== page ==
2. Kimo Von Oelhoffen Rule
People like to point to the Tom Brady-Bernard Pollard hit as the beginning of the rules that narrowed the window where it's legal to hit quarterbacks. All Brady got was an emphasis of a rule that was already in place though.
In a 2005 AFC Wild Card game (funny how these things seem to happen more often when it matters most, isn't it?) Kimo Von Oelhoffen came off the edge with a low, lunging hit directly on Carson Palmer's left knee. It tore Palmer's ACL, MCL and PCL.
This was the second offensive play of the entire game, and the Steelers cruised to a 31-17 win over backup quarterback Jon Kitna, sparking their Super Bowl run.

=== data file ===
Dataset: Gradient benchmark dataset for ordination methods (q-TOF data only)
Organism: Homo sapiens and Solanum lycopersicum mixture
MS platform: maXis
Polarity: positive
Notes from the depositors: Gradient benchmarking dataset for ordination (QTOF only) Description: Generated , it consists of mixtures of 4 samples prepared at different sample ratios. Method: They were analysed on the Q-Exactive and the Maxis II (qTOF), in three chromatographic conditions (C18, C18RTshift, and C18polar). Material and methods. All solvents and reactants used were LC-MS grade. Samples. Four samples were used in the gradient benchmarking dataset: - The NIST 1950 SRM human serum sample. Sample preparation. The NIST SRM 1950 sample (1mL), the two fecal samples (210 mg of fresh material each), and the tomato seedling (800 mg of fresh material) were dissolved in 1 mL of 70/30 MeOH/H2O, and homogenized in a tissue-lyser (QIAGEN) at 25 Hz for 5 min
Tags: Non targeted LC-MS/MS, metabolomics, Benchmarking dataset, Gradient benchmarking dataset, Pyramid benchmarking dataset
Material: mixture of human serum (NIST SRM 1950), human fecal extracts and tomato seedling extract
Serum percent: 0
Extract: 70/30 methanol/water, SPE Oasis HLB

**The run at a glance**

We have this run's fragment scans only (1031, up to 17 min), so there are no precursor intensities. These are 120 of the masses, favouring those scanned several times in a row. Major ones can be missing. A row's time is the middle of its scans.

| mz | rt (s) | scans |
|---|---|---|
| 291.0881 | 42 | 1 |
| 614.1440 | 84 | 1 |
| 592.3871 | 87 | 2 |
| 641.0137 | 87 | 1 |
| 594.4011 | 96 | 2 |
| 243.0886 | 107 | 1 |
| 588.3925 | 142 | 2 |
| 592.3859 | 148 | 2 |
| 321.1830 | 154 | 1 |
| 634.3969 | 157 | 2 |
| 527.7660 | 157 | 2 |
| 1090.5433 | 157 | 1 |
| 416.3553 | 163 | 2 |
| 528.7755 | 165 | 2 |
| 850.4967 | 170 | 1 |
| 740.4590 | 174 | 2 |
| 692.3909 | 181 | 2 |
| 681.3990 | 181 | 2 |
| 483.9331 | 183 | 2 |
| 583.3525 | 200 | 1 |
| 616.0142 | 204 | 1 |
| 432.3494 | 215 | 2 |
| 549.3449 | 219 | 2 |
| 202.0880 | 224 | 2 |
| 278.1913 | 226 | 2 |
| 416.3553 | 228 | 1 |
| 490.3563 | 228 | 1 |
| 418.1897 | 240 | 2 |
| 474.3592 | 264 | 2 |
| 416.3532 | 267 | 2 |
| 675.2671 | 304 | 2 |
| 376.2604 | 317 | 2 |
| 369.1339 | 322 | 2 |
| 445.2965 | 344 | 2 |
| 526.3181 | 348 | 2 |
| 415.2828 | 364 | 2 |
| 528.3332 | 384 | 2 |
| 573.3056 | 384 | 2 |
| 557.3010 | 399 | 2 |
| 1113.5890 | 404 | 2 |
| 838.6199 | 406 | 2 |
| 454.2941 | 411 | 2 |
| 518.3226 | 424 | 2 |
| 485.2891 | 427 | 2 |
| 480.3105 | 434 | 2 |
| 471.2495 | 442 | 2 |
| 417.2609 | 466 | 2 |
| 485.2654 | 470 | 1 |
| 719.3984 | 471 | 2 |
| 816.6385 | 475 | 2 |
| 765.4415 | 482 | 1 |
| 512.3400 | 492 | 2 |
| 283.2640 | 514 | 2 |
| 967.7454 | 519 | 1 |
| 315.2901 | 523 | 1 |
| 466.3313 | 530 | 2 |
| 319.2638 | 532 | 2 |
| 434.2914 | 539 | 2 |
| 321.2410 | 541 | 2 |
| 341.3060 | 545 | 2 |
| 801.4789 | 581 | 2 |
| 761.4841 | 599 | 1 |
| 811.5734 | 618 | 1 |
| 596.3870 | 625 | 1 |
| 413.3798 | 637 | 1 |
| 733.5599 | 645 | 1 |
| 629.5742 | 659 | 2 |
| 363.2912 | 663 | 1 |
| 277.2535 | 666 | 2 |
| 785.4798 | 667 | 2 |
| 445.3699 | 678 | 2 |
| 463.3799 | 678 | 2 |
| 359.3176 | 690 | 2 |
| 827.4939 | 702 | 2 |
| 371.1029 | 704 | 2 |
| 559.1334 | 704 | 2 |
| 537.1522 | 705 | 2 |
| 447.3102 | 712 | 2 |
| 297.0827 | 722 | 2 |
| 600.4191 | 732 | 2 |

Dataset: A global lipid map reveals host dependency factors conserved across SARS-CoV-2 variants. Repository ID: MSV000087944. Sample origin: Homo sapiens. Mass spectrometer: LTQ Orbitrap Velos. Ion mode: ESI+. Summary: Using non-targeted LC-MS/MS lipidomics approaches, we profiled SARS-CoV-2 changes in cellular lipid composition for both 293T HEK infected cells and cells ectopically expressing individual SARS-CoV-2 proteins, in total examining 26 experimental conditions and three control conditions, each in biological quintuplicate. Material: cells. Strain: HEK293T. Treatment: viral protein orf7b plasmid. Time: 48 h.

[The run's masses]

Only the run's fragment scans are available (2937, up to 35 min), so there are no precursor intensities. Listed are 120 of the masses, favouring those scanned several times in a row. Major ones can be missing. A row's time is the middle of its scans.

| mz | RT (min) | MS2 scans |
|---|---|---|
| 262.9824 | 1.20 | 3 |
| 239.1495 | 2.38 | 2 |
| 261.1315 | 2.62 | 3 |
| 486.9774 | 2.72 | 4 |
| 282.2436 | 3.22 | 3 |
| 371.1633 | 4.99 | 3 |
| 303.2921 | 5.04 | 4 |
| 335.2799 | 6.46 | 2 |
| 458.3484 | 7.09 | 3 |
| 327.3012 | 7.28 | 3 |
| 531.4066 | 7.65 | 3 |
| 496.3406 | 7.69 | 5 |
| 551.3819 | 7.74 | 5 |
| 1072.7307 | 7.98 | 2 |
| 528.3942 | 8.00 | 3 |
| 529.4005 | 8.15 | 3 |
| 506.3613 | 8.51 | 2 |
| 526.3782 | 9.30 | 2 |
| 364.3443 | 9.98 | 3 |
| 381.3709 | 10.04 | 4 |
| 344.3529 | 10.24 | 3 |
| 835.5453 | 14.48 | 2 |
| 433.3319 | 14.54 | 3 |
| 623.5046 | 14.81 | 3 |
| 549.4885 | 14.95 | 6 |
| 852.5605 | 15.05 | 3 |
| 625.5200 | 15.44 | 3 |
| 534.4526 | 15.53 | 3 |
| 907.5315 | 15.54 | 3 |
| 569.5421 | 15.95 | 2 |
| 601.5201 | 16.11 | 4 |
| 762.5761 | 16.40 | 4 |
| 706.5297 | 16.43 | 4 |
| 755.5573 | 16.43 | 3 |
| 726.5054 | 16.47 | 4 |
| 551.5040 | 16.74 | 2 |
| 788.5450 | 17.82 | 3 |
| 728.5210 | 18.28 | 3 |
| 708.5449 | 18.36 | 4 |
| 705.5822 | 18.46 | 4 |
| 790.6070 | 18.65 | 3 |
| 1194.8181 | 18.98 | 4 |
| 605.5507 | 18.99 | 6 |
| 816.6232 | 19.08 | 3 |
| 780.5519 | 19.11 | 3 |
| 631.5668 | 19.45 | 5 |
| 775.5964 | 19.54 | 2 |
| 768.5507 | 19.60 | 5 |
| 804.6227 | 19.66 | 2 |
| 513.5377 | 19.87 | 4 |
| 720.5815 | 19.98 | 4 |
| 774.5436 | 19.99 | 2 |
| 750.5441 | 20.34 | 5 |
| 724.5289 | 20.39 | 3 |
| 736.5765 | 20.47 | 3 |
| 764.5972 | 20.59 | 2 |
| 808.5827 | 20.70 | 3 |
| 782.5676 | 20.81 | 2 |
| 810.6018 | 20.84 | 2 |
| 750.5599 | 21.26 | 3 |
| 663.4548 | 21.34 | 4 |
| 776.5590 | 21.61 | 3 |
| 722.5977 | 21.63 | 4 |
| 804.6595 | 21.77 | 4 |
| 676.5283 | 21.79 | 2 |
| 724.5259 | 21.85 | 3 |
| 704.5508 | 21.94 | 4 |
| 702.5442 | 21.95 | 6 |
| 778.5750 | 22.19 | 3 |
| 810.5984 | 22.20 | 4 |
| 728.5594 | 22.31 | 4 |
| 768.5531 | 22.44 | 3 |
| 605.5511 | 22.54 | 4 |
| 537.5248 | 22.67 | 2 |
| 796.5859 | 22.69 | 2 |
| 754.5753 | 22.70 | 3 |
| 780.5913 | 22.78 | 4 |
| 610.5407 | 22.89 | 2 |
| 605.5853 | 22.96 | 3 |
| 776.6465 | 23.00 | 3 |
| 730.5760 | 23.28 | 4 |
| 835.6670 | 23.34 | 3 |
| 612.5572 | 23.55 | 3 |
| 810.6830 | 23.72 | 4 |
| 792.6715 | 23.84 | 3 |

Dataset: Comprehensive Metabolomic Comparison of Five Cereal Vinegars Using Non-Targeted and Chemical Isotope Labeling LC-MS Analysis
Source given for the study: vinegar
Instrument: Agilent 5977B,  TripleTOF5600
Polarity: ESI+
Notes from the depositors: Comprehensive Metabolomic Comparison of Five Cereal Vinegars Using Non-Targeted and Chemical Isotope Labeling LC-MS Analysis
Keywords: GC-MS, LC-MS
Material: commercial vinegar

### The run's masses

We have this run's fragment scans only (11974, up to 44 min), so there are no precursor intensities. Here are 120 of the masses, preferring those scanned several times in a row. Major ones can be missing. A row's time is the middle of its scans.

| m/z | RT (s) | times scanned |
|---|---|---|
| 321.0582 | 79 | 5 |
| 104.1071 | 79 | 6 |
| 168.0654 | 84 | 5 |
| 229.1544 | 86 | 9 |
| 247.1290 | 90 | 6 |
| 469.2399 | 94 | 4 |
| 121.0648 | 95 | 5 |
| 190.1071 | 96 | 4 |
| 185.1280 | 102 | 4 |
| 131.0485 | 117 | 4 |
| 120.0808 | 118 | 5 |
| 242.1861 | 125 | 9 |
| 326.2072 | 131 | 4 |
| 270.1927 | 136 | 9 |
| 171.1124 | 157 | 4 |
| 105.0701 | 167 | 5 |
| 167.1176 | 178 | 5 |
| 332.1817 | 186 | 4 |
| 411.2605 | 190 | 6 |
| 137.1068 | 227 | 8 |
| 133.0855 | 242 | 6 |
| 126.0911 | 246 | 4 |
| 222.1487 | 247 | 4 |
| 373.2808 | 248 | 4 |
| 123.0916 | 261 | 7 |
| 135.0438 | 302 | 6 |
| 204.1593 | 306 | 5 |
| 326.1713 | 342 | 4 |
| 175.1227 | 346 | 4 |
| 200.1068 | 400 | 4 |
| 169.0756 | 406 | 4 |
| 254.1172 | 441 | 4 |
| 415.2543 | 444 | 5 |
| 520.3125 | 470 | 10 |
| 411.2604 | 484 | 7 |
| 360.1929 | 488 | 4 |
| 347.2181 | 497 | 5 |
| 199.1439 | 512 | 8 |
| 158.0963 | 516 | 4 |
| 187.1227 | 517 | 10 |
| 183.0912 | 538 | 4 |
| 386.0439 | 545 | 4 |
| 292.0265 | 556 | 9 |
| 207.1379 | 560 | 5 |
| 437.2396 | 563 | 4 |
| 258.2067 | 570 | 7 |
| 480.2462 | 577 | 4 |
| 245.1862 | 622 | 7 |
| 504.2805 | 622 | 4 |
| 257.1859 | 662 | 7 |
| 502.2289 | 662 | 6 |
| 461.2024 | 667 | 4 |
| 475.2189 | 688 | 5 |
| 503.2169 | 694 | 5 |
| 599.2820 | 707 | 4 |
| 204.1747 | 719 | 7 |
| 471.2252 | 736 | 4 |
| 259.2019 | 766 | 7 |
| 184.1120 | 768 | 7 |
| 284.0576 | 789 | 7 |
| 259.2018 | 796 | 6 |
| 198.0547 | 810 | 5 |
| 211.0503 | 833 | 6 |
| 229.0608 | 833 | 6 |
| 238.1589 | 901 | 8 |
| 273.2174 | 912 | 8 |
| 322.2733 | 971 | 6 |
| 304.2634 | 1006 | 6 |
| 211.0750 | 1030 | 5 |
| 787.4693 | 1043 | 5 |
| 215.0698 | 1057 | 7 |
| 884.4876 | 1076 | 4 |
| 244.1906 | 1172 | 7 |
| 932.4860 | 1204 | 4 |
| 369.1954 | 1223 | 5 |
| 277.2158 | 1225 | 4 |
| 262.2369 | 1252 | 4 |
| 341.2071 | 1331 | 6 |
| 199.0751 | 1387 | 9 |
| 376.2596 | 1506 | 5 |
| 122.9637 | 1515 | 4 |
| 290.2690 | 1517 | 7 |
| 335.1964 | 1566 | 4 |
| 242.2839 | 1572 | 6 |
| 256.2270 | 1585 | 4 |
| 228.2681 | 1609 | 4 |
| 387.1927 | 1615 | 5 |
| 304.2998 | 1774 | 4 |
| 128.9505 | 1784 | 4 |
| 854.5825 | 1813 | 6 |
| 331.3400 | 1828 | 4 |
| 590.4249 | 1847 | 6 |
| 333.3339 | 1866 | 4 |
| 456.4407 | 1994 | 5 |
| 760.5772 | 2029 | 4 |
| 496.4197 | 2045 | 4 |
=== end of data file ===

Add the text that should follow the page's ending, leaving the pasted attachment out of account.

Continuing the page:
I mean, first of all, look at Steelers fans literally celebrating the play. Yikes. And something that gets lost in the talk of this hit is that it wasn't just low. It was super late too.
Palmer took the high road here, saying the hit was "just part of the game," but it's hard to take that view considering all the Steelers issues that have happened since. It's also noteworthy that Von Oelhoffen, a former Bengal himself, reportedly never contacted Palmer to apologize personally for the hit.
Was this just an "effort play" with a bad outcome? If it was, it happened to be one that led to a massive benefit for the Steelers in a crucial situation, and which happened to fall into a long line of such plays.